Swirling, writhing, dancing angelic (but they’d make heavy angels) three of them, there are three total and they circle one another, herding bubbles and harvesting, reaping the barely visible plankton in the centre; baleen flashes in the sun, gleaming with wet; smooth hide (but only from far away) and as they emerge from the blue the water slicks away and the networked nerve system of scars and scratches, all warped by barnacles, it emerges as well into the sun; they glide so, they truly glide through this water, something almost deific, it’s so – and they are unknowable, perfected, shadowy, mountainous death cycling on through the fields of prey, their plankton to feed on, in this their kingdom; their territory, their sepulchre, labyrinth; so very much theirs; built for them for they built it themselves and they know every twist they turn their way through, carving death from the sea, feasting on helpless tiny prey; but the horror doesn’t ooze its way through, if there even is horror, it’s – beautiful, this machine, it all works, as though oiled and tended. It works so well.

The man who beckoned the others to the railings steps away from the railings and looks at the others. They do the same and the woman blinks and holds her head. The sweating man is pale and his legs shake. The man he first spoke to doesn’t meet any other eyes.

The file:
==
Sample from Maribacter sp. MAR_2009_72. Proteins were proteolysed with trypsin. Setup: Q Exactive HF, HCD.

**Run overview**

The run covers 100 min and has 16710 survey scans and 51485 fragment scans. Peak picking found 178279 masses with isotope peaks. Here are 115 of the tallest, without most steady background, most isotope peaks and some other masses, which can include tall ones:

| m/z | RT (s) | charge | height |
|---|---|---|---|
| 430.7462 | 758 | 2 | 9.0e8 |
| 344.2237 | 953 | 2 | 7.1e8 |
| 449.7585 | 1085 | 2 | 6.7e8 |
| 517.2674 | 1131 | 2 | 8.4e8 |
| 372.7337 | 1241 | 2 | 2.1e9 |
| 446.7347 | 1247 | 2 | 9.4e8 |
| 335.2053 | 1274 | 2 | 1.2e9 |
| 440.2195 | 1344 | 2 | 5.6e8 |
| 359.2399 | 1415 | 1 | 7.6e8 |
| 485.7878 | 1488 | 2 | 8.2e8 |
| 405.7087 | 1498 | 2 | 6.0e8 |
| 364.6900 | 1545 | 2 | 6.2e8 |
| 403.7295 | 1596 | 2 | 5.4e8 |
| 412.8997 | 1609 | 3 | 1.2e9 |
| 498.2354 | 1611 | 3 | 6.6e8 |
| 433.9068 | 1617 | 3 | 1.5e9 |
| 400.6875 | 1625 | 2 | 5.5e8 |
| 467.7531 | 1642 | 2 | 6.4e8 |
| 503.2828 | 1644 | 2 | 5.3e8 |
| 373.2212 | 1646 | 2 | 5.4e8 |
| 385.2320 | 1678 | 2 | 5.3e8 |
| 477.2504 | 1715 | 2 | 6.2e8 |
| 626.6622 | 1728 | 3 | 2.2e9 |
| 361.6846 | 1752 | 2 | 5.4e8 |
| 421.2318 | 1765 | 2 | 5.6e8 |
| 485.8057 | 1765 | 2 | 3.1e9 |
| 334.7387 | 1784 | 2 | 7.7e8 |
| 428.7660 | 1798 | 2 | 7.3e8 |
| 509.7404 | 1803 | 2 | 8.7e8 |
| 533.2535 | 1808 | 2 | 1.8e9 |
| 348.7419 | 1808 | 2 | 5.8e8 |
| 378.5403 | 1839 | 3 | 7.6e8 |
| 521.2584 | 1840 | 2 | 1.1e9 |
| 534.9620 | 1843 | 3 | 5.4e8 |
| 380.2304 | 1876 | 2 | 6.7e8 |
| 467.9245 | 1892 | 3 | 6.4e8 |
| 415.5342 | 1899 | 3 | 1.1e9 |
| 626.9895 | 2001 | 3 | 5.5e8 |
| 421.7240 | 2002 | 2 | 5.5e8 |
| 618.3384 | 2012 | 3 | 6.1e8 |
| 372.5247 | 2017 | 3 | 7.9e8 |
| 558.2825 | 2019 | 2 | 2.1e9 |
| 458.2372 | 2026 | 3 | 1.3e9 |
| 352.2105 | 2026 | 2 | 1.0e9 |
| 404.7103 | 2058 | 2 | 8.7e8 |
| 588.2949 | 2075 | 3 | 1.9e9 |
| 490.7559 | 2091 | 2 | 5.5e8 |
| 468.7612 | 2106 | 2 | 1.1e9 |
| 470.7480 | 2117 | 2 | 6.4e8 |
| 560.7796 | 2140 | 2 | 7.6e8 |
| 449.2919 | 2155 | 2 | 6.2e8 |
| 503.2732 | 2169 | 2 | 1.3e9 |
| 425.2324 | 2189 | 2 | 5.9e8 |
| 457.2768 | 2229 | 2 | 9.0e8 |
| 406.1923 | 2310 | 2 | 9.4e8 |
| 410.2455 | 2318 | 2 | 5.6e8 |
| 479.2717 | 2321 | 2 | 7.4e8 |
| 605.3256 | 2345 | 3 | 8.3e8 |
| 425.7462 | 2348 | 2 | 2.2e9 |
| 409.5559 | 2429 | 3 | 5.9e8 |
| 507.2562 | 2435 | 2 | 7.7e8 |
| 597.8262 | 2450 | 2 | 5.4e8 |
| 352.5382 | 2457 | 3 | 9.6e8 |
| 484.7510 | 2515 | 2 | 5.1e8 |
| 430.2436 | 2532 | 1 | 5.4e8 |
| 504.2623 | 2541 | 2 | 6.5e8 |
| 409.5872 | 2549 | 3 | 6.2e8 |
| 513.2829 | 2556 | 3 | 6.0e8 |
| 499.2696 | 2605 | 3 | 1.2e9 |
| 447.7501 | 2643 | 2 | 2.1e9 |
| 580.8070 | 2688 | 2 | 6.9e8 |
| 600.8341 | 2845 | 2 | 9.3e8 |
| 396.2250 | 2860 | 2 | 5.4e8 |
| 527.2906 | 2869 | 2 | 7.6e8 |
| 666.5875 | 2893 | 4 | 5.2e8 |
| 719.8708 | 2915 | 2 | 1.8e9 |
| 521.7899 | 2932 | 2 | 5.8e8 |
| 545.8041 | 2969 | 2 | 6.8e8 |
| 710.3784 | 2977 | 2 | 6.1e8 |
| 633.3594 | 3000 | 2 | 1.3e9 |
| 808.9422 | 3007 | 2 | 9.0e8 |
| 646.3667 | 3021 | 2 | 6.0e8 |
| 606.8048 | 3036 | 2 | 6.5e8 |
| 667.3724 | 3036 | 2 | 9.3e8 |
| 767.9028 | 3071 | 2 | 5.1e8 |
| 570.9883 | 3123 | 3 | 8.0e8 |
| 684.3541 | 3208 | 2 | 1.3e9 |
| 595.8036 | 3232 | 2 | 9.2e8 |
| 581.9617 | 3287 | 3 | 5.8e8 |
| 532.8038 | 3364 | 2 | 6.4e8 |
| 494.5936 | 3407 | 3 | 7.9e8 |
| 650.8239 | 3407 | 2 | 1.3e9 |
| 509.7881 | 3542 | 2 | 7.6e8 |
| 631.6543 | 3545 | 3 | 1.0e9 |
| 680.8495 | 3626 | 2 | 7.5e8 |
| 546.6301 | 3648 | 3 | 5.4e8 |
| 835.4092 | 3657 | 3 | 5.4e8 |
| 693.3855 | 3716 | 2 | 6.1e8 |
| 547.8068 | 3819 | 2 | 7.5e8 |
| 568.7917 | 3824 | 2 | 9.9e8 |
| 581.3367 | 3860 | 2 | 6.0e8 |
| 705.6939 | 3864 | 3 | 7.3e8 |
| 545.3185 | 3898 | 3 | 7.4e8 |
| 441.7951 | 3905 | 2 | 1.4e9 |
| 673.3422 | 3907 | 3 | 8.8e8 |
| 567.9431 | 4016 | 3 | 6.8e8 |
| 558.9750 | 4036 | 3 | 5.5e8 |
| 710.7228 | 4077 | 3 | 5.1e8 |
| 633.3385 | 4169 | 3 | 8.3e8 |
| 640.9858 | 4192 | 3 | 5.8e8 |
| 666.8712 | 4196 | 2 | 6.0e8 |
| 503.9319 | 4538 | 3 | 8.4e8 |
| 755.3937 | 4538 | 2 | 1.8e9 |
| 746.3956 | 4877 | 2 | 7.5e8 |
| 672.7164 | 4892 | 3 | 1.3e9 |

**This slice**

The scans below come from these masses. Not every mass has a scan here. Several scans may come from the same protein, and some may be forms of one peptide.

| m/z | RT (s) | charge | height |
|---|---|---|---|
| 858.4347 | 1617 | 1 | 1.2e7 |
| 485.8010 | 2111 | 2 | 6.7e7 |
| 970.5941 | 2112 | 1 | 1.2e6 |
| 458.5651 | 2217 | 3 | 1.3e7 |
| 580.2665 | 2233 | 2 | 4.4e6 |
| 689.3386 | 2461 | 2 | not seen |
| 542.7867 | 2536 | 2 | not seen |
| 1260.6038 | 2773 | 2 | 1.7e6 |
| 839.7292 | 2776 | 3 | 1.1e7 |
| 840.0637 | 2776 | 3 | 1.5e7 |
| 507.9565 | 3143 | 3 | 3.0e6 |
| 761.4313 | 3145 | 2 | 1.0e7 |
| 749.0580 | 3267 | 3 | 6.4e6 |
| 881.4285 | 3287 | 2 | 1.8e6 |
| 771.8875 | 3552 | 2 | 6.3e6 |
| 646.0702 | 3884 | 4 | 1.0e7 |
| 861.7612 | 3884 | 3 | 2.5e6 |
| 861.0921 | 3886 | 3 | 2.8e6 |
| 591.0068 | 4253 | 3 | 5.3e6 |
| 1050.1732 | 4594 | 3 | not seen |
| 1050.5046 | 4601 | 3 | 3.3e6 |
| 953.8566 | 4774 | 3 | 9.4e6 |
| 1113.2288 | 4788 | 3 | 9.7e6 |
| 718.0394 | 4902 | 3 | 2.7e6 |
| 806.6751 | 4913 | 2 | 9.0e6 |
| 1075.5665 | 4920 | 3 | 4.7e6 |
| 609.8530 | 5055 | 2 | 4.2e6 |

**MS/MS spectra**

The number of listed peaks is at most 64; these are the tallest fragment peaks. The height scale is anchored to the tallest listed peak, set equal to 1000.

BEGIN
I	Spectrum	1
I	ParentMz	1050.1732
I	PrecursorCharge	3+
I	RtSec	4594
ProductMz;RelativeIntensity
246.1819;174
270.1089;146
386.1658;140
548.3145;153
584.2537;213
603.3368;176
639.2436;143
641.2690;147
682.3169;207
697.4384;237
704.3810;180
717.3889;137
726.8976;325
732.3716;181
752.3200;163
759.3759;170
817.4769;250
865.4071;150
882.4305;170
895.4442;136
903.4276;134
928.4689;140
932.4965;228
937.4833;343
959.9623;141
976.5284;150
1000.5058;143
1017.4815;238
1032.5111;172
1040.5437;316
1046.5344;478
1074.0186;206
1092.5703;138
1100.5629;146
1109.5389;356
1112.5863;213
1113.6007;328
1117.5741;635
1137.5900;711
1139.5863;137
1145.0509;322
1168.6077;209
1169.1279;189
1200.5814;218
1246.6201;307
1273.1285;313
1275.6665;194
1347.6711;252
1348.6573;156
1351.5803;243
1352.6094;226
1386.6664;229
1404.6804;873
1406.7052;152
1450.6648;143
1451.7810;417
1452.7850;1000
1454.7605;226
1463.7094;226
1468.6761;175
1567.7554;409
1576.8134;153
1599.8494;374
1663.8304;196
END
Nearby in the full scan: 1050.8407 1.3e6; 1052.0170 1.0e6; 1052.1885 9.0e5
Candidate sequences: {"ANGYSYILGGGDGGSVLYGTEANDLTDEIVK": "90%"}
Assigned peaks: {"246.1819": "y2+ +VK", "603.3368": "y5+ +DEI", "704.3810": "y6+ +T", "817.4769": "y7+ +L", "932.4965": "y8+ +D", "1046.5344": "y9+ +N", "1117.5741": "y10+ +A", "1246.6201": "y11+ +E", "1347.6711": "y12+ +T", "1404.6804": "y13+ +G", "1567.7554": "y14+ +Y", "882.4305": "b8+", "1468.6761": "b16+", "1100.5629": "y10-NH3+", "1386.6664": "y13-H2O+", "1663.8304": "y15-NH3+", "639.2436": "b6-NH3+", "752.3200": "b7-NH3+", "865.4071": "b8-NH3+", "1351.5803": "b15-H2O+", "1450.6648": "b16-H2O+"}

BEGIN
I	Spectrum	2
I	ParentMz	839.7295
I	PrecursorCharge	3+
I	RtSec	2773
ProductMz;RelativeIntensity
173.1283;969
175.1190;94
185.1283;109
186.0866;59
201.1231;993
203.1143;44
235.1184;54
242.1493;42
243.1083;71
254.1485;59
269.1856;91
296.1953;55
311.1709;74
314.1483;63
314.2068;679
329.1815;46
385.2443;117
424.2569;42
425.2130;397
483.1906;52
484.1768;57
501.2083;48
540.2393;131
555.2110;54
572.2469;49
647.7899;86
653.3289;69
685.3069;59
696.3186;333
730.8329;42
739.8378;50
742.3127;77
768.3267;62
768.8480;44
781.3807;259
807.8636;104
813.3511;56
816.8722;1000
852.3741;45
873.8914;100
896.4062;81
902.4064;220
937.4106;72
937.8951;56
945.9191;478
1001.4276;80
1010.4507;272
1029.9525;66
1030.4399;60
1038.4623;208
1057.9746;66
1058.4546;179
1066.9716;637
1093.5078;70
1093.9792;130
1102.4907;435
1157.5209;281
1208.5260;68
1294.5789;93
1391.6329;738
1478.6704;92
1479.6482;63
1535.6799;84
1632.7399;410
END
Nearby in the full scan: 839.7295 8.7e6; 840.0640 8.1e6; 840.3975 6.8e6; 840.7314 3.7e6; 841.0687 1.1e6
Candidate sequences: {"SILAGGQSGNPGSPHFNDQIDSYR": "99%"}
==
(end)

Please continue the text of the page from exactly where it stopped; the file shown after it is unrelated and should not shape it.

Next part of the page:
“So you all understand now?” says the man with the leaf. He looks away for a moment and then looks back at them. “I know it’s hard to watch but you have to understand what things are like without the process.” He blinks. “The catechisms are there for a reason, they aren’t just words. They mean something. Meat means something.” He nods out to the whales. “Would you rather have that?” he says. “So dictatorial? Simply choosing for yourself where death should go?” He shakes his head. “You will remember it, now,” he says, looking at the sweating man. “Don’t let your blood up. This will keep it back. Remember what you see here and you will be calm, peaceful in the process.” He looks at the woman. “How do you feel?”

She shakes her head. “I don’t – quite know,” she says. “Odd. This is all – odd. I didn’t expect this, quite.”

The man nods. “I know it’s hard to watch,” he says. He looks at the sea. They have stopped still on it. In the distance, spray erupts as the massive dark whale shapes crash down onto the water. He looks away and walks below the deck for a moment. He walks out again and the boat begins to move again, begins to turn. He looks at the sweating man.

“And you?” he says. “How do you feel?”

The sweating man nods. “Better,” he says. “Better to be leaving that.” He looks up. “The process is-” he exhales and shakes his head. The other man nods and the man with the leaf looks up and nods back. The woman looks pale but, later, as the boat reaches the bay, blood comes to her cheeks and she barely remembers not feeling fine. They sweat as they leave the boat and behind them pink daylight catches on the pink waves. As they walk into the city the smell of salt and meat assaults their senses.


November 2008